Jubaeopsis caffra, commonly the Pondo palm or Mkambati palm, is an evergreen tree reaching heights around 5 m, occasionally 8 m (SA Tree List No. 27). Branching from the base, the stems may be erect or recline and sometimes branch higher up as well. Stems become up to 40 cm in diameter. It is the only species of its genus in South Africa, its closest relative growing in Chile.
The pinnate leaves are feather-like with no spines on the leaf stalks. A leaf may be up to 6 m long, its linear, blue-green to bright green leaflets from 25 cm to 50 cm long and usually 1 cm to 2 cm wide.
The single sex flowers grow on the same tree in erect, zigzag branched panicles, the male flowers above the female ones. The flower is 1 cm in diameter, the male flowers having small sepals and large petals, the female ones have broadly overlapping sepals, the petals also overlapping. The flower has three white, cream or green petals.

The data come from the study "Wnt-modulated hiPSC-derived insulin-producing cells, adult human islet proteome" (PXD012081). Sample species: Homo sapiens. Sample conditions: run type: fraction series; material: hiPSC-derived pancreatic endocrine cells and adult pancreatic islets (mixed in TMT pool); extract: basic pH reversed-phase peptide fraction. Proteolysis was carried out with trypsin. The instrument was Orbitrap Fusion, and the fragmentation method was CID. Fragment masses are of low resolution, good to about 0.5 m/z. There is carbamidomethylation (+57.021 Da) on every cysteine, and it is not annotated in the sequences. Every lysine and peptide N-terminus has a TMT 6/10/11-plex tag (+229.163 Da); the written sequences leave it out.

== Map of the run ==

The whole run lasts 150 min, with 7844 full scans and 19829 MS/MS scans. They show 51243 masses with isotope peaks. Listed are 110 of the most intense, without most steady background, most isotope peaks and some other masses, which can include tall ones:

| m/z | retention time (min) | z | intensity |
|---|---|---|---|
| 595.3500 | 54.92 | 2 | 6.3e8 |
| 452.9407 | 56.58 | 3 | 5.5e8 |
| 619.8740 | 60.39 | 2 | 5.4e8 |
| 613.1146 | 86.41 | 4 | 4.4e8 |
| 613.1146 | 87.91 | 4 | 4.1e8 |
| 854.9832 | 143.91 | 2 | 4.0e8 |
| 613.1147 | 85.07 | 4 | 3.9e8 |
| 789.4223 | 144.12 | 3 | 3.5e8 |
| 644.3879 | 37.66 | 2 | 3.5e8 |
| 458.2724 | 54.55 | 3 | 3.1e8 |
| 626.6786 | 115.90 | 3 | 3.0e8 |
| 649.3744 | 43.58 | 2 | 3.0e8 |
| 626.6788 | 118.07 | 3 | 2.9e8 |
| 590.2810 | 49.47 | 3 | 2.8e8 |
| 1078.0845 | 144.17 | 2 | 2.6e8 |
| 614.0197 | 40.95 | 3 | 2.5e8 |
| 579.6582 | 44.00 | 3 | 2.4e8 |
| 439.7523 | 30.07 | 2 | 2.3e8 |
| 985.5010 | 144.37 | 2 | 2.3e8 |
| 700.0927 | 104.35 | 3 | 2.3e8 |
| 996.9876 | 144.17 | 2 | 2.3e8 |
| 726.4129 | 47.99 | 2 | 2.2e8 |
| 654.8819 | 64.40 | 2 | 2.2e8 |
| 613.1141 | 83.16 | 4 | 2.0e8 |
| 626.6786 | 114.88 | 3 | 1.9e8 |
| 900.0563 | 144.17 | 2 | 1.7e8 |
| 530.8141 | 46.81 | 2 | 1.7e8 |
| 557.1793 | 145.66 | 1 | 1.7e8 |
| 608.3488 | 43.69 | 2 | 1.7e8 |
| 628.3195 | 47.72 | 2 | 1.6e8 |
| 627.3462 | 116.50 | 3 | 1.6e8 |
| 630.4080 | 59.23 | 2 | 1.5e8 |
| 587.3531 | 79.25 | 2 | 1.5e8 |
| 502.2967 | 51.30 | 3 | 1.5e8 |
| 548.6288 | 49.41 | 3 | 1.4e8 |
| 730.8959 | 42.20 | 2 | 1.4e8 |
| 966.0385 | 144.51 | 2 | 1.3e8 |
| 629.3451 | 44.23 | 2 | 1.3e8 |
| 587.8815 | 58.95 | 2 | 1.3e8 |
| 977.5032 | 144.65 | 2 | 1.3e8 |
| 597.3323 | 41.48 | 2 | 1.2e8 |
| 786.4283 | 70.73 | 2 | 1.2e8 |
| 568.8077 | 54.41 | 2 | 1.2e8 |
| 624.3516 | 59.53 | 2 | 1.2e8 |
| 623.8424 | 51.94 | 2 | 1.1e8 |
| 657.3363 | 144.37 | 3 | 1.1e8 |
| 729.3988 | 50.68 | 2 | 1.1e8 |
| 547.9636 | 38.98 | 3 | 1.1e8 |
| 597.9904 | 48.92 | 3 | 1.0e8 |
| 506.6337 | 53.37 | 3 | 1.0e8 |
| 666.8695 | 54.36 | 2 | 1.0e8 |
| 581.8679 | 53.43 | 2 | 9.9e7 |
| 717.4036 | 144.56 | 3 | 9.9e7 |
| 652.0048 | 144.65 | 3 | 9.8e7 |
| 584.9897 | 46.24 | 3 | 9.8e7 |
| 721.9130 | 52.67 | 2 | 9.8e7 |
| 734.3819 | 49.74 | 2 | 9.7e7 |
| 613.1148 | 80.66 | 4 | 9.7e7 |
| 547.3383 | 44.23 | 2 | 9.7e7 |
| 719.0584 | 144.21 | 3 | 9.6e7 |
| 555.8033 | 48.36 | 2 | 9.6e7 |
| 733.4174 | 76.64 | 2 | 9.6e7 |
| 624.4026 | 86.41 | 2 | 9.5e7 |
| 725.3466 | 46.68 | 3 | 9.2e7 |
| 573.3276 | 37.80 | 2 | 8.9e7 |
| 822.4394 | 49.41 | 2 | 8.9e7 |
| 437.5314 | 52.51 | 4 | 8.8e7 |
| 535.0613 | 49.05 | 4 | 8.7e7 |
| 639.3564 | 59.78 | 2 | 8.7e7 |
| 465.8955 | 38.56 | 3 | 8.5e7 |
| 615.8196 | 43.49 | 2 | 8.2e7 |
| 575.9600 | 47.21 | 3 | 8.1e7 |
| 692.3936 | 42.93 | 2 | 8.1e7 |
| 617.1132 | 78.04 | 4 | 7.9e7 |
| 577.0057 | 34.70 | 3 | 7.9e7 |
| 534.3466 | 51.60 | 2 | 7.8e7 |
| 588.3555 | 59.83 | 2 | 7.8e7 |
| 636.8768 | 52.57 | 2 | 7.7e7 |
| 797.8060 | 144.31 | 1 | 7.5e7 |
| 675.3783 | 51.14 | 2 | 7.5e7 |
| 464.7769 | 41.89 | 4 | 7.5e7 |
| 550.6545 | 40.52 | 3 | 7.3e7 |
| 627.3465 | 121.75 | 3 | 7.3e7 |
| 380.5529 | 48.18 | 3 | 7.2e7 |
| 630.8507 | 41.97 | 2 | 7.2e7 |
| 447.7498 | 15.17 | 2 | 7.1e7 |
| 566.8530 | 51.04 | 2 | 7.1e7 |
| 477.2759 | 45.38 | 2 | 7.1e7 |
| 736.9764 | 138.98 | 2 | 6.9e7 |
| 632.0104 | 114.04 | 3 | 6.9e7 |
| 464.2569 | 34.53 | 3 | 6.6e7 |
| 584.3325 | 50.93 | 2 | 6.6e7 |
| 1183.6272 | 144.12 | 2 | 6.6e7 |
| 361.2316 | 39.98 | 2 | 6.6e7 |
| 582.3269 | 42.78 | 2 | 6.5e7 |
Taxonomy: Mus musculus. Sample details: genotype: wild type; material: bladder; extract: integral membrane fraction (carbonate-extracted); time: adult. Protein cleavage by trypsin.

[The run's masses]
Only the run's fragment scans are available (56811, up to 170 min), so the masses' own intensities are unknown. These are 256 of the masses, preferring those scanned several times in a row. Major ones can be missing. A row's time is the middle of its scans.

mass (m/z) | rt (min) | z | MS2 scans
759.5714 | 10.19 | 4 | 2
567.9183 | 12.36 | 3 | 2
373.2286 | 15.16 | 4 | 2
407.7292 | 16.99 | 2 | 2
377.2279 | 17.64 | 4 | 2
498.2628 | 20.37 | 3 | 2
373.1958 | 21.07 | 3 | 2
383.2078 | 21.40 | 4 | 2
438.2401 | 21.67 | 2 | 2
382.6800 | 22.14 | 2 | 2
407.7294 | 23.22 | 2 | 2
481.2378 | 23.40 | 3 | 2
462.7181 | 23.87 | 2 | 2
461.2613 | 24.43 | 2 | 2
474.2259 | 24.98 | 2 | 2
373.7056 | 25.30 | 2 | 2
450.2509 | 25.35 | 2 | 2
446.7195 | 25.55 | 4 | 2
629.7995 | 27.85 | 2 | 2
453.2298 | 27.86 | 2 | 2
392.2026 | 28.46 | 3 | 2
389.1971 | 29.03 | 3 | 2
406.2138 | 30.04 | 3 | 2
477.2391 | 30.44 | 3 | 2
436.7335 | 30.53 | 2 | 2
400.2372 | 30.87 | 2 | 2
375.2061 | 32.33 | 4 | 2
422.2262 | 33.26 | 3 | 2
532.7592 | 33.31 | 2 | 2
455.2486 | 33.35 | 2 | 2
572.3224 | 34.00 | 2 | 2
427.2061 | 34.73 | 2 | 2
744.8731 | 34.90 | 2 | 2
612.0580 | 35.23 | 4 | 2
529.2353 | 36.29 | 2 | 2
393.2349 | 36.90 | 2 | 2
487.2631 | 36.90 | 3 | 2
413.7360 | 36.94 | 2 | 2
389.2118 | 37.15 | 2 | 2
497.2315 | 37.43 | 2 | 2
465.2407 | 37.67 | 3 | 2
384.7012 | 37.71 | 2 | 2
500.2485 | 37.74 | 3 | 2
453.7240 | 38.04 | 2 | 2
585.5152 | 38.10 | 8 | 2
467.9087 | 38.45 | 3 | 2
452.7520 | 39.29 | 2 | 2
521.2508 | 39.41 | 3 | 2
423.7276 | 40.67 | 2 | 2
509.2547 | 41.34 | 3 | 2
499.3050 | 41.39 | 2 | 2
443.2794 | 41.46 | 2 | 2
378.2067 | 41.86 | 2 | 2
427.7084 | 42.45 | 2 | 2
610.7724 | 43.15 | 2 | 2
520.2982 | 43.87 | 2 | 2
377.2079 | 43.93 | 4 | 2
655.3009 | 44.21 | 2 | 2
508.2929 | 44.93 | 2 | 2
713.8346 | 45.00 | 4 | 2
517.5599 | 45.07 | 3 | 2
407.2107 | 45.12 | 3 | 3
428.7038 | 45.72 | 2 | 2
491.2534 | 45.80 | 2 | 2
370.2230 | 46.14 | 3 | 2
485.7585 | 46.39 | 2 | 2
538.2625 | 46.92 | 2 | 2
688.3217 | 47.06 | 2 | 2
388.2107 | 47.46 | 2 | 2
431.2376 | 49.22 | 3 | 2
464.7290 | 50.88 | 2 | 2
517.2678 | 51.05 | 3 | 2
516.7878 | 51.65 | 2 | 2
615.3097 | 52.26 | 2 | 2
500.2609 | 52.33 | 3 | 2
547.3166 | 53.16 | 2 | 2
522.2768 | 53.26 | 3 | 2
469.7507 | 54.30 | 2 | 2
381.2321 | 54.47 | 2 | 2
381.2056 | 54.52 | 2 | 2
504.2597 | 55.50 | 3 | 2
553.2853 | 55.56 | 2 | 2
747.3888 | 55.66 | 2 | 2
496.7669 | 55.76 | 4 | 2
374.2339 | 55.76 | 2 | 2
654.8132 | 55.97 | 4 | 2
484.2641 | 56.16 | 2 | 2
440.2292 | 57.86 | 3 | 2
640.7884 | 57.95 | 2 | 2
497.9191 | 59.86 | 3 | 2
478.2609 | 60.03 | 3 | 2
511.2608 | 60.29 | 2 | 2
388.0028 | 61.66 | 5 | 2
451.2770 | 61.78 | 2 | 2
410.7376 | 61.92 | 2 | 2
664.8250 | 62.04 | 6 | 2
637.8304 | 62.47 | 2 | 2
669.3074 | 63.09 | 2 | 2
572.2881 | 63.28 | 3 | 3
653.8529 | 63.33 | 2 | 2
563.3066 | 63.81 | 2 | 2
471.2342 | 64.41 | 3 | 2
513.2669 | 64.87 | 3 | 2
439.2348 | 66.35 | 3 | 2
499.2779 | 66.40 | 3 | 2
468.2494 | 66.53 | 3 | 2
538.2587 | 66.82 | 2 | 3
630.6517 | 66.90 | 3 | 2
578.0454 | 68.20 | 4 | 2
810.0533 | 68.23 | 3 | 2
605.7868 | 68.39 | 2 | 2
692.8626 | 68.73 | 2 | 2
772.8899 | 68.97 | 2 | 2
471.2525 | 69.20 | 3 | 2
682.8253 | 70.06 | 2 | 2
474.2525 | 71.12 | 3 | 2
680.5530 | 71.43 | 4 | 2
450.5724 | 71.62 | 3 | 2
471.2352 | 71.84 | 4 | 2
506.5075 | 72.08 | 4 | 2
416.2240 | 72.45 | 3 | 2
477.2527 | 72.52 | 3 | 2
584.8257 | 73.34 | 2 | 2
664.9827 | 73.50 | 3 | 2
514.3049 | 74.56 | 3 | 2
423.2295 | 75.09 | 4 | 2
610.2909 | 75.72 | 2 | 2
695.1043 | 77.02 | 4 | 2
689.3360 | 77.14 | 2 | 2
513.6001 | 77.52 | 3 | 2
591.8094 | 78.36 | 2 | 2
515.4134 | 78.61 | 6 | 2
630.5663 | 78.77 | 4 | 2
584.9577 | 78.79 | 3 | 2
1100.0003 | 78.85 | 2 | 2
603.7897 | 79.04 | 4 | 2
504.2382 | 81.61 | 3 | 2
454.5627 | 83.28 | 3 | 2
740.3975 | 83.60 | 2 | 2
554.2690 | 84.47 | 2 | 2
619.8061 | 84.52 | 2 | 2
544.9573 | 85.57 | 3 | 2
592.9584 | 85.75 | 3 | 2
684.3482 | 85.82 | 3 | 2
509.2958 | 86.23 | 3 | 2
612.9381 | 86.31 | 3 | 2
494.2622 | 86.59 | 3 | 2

The green to orange fruits are almost spherical, about 2 cm in diameter. They look like miniature coconuts covered in fibrous coats, complete with coconut-like white edible pith and some milk, also a woody centre.
The species distribution is very restricted in coastal Pondoland in the Eastern Cape, the plants occurring on the northern banks of the Mtentu and Msikaba Rivers. The sapling in picture was seen in Kirstenbosch.
The habitat is coastal forest on steep sandstone cliffs, close to and above river banks at elevations from 10 m to 80 m. Plants close to the sea cope with salt spray. The species is considered to be endangered early in the twenty first century due to harvesting of the fruit, horticultural popularity and to some extent fire.
The trees propagate vegetatively and are popular ornamentals in several countries, notably the USA (Coates Palgrave, 2002; Pooley, 1993; iNaturalist; http://pza.sanbi.org; http://redlist.sanbi.org).